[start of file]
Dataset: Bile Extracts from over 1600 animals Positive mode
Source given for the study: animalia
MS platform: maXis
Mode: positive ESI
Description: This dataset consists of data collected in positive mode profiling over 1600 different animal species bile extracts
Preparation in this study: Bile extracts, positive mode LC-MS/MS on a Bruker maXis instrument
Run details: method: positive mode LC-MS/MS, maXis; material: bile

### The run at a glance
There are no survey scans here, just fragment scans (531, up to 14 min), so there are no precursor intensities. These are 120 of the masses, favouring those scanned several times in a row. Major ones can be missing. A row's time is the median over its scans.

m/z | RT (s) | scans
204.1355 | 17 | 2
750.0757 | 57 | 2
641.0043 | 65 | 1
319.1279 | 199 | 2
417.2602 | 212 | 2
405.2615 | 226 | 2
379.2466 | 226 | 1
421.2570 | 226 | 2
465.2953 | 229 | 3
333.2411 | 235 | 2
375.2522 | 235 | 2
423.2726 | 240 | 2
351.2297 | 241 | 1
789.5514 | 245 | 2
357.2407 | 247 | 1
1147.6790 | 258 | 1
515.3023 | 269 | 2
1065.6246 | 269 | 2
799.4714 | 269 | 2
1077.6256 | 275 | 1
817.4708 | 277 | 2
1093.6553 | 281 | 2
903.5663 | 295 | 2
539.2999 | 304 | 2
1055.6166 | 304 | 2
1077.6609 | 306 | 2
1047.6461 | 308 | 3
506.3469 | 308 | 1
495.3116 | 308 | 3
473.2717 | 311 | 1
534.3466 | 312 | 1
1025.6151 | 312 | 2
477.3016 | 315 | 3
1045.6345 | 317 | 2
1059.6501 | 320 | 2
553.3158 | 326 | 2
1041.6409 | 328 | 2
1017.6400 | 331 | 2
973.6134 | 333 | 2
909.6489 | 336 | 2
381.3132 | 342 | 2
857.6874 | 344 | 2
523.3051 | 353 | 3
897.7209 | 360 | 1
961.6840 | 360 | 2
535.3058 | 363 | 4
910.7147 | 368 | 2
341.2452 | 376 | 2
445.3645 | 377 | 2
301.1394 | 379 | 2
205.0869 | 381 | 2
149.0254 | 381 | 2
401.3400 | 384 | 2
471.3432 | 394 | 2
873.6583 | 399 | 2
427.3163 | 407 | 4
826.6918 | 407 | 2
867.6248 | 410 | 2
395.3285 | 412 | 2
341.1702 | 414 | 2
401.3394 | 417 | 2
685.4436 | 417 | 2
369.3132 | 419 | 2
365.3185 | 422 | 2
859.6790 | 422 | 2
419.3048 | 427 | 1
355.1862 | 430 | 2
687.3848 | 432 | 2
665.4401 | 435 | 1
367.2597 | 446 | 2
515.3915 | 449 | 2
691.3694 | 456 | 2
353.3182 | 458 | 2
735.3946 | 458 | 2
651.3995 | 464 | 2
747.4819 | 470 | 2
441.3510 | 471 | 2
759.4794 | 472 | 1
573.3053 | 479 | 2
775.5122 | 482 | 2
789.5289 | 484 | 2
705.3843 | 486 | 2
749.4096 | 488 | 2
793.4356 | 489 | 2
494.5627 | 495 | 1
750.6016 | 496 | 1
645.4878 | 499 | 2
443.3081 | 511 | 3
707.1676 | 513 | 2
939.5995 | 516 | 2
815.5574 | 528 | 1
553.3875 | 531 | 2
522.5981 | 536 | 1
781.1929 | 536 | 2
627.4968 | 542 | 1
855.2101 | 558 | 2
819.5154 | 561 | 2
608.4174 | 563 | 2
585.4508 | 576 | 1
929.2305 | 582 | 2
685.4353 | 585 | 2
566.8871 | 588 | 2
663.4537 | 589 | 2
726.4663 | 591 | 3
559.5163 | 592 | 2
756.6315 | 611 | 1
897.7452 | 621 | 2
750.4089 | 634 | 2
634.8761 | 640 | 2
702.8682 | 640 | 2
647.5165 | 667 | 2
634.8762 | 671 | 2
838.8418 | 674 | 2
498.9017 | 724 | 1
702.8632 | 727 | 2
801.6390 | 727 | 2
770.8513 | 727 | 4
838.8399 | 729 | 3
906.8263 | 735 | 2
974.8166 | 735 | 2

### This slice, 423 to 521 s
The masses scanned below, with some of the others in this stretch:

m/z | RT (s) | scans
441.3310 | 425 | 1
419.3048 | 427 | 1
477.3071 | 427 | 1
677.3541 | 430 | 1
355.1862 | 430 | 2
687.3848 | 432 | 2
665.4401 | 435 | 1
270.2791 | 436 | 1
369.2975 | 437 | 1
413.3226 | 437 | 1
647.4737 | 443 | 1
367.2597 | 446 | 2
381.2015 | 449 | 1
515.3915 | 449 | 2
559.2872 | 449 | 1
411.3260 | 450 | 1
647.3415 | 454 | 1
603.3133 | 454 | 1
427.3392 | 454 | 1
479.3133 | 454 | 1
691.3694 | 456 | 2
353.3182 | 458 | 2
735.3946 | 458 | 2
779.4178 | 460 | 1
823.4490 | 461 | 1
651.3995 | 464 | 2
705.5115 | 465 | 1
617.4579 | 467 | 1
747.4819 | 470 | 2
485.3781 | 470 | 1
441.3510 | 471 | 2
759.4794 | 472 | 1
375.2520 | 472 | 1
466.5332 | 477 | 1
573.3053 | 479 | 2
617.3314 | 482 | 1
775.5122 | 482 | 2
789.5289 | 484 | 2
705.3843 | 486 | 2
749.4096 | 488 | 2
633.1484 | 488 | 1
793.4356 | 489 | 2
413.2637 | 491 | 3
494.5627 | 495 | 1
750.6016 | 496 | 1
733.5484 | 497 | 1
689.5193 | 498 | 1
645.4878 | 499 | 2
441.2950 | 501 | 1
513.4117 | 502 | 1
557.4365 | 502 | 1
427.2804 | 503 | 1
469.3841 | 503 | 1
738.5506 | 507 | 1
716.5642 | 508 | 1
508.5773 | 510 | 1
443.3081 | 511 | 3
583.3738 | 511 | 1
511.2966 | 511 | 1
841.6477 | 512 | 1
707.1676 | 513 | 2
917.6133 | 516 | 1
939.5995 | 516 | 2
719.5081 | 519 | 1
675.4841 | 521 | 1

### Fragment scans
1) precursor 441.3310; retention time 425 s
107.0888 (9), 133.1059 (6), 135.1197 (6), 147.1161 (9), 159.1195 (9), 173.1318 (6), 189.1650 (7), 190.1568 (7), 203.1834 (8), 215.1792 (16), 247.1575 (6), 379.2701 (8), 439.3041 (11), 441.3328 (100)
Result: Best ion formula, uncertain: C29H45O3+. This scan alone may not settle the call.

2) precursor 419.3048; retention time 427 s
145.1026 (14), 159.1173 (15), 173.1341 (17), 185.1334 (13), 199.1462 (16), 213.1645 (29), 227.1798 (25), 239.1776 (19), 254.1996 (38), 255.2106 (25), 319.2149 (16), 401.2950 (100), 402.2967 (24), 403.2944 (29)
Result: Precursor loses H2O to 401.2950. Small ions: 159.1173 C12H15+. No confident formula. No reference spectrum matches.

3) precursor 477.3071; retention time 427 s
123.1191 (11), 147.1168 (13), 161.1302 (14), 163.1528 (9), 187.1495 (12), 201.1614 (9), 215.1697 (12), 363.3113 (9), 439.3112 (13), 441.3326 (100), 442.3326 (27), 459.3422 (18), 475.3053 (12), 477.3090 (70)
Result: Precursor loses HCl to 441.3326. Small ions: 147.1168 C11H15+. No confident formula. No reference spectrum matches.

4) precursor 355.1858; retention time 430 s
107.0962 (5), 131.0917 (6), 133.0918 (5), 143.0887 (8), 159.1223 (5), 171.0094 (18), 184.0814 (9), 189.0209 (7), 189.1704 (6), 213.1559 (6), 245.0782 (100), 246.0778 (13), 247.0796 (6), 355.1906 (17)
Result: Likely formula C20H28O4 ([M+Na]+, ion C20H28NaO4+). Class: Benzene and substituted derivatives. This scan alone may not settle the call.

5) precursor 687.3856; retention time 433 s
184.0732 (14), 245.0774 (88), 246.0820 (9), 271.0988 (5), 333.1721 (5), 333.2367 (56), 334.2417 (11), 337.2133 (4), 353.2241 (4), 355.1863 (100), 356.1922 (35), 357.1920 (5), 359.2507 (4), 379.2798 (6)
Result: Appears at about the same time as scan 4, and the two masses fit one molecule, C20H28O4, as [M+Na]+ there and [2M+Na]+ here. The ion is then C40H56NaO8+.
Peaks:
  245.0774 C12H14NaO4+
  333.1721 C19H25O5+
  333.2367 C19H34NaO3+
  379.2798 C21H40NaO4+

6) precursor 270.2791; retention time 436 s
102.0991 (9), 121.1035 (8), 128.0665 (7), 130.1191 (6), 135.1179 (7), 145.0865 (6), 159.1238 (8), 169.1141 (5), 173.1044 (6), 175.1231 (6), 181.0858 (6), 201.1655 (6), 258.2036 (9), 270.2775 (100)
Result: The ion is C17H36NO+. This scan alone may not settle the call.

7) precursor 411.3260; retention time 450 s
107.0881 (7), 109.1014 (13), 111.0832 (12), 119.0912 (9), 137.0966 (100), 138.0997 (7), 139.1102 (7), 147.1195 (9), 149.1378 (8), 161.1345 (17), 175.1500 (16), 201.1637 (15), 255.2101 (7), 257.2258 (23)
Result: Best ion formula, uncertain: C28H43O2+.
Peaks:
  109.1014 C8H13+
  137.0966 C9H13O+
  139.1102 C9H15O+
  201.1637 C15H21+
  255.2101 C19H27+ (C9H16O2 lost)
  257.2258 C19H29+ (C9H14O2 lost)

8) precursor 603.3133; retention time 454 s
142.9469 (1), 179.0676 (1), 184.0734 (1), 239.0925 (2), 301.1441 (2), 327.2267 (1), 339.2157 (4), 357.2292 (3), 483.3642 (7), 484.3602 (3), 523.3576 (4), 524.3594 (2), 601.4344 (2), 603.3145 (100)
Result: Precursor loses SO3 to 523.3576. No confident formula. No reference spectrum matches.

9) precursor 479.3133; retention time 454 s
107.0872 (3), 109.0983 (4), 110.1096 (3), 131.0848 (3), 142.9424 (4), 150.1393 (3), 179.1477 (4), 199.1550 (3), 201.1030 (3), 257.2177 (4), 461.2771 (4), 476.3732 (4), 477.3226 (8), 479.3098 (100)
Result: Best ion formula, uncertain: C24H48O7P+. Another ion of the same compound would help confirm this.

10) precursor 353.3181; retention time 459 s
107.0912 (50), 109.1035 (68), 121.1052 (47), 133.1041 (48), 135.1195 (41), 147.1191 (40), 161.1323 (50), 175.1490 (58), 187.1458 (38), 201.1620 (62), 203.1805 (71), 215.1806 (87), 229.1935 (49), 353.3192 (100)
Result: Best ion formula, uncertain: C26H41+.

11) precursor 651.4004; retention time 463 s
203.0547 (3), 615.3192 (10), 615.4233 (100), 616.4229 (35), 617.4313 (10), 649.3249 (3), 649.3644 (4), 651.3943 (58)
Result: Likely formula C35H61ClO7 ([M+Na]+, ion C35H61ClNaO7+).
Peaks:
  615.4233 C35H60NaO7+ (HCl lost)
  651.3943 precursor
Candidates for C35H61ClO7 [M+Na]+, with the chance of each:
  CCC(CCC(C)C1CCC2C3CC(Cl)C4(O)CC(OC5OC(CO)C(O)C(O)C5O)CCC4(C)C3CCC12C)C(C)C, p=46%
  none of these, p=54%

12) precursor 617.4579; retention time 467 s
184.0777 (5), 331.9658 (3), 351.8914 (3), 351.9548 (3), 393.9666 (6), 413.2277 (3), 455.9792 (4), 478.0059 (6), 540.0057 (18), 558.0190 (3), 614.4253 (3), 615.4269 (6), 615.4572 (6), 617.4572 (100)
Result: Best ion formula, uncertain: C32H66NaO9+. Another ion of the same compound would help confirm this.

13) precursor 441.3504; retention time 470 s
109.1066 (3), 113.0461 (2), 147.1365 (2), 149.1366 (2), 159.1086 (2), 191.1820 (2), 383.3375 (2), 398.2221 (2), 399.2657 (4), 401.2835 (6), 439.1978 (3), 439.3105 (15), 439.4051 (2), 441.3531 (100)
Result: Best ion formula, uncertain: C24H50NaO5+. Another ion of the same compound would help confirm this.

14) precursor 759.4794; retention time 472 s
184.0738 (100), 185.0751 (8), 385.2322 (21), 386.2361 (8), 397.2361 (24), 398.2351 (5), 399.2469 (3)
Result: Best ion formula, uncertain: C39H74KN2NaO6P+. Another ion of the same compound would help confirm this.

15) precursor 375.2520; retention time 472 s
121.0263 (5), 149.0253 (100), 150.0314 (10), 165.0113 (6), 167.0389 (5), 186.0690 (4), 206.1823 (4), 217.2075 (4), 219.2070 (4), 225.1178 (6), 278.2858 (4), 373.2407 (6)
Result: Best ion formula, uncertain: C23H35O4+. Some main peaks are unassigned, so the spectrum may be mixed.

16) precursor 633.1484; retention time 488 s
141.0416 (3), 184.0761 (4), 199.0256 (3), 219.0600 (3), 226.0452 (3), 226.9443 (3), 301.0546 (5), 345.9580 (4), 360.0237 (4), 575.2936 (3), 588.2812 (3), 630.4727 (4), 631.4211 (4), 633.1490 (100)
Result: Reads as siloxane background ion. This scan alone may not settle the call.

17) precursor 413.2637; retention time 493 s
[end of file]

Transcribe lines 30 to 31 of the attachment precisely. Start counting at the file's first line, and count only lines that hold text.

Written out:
1077.6256 | 275 | 1
817.4708 | 277 | 2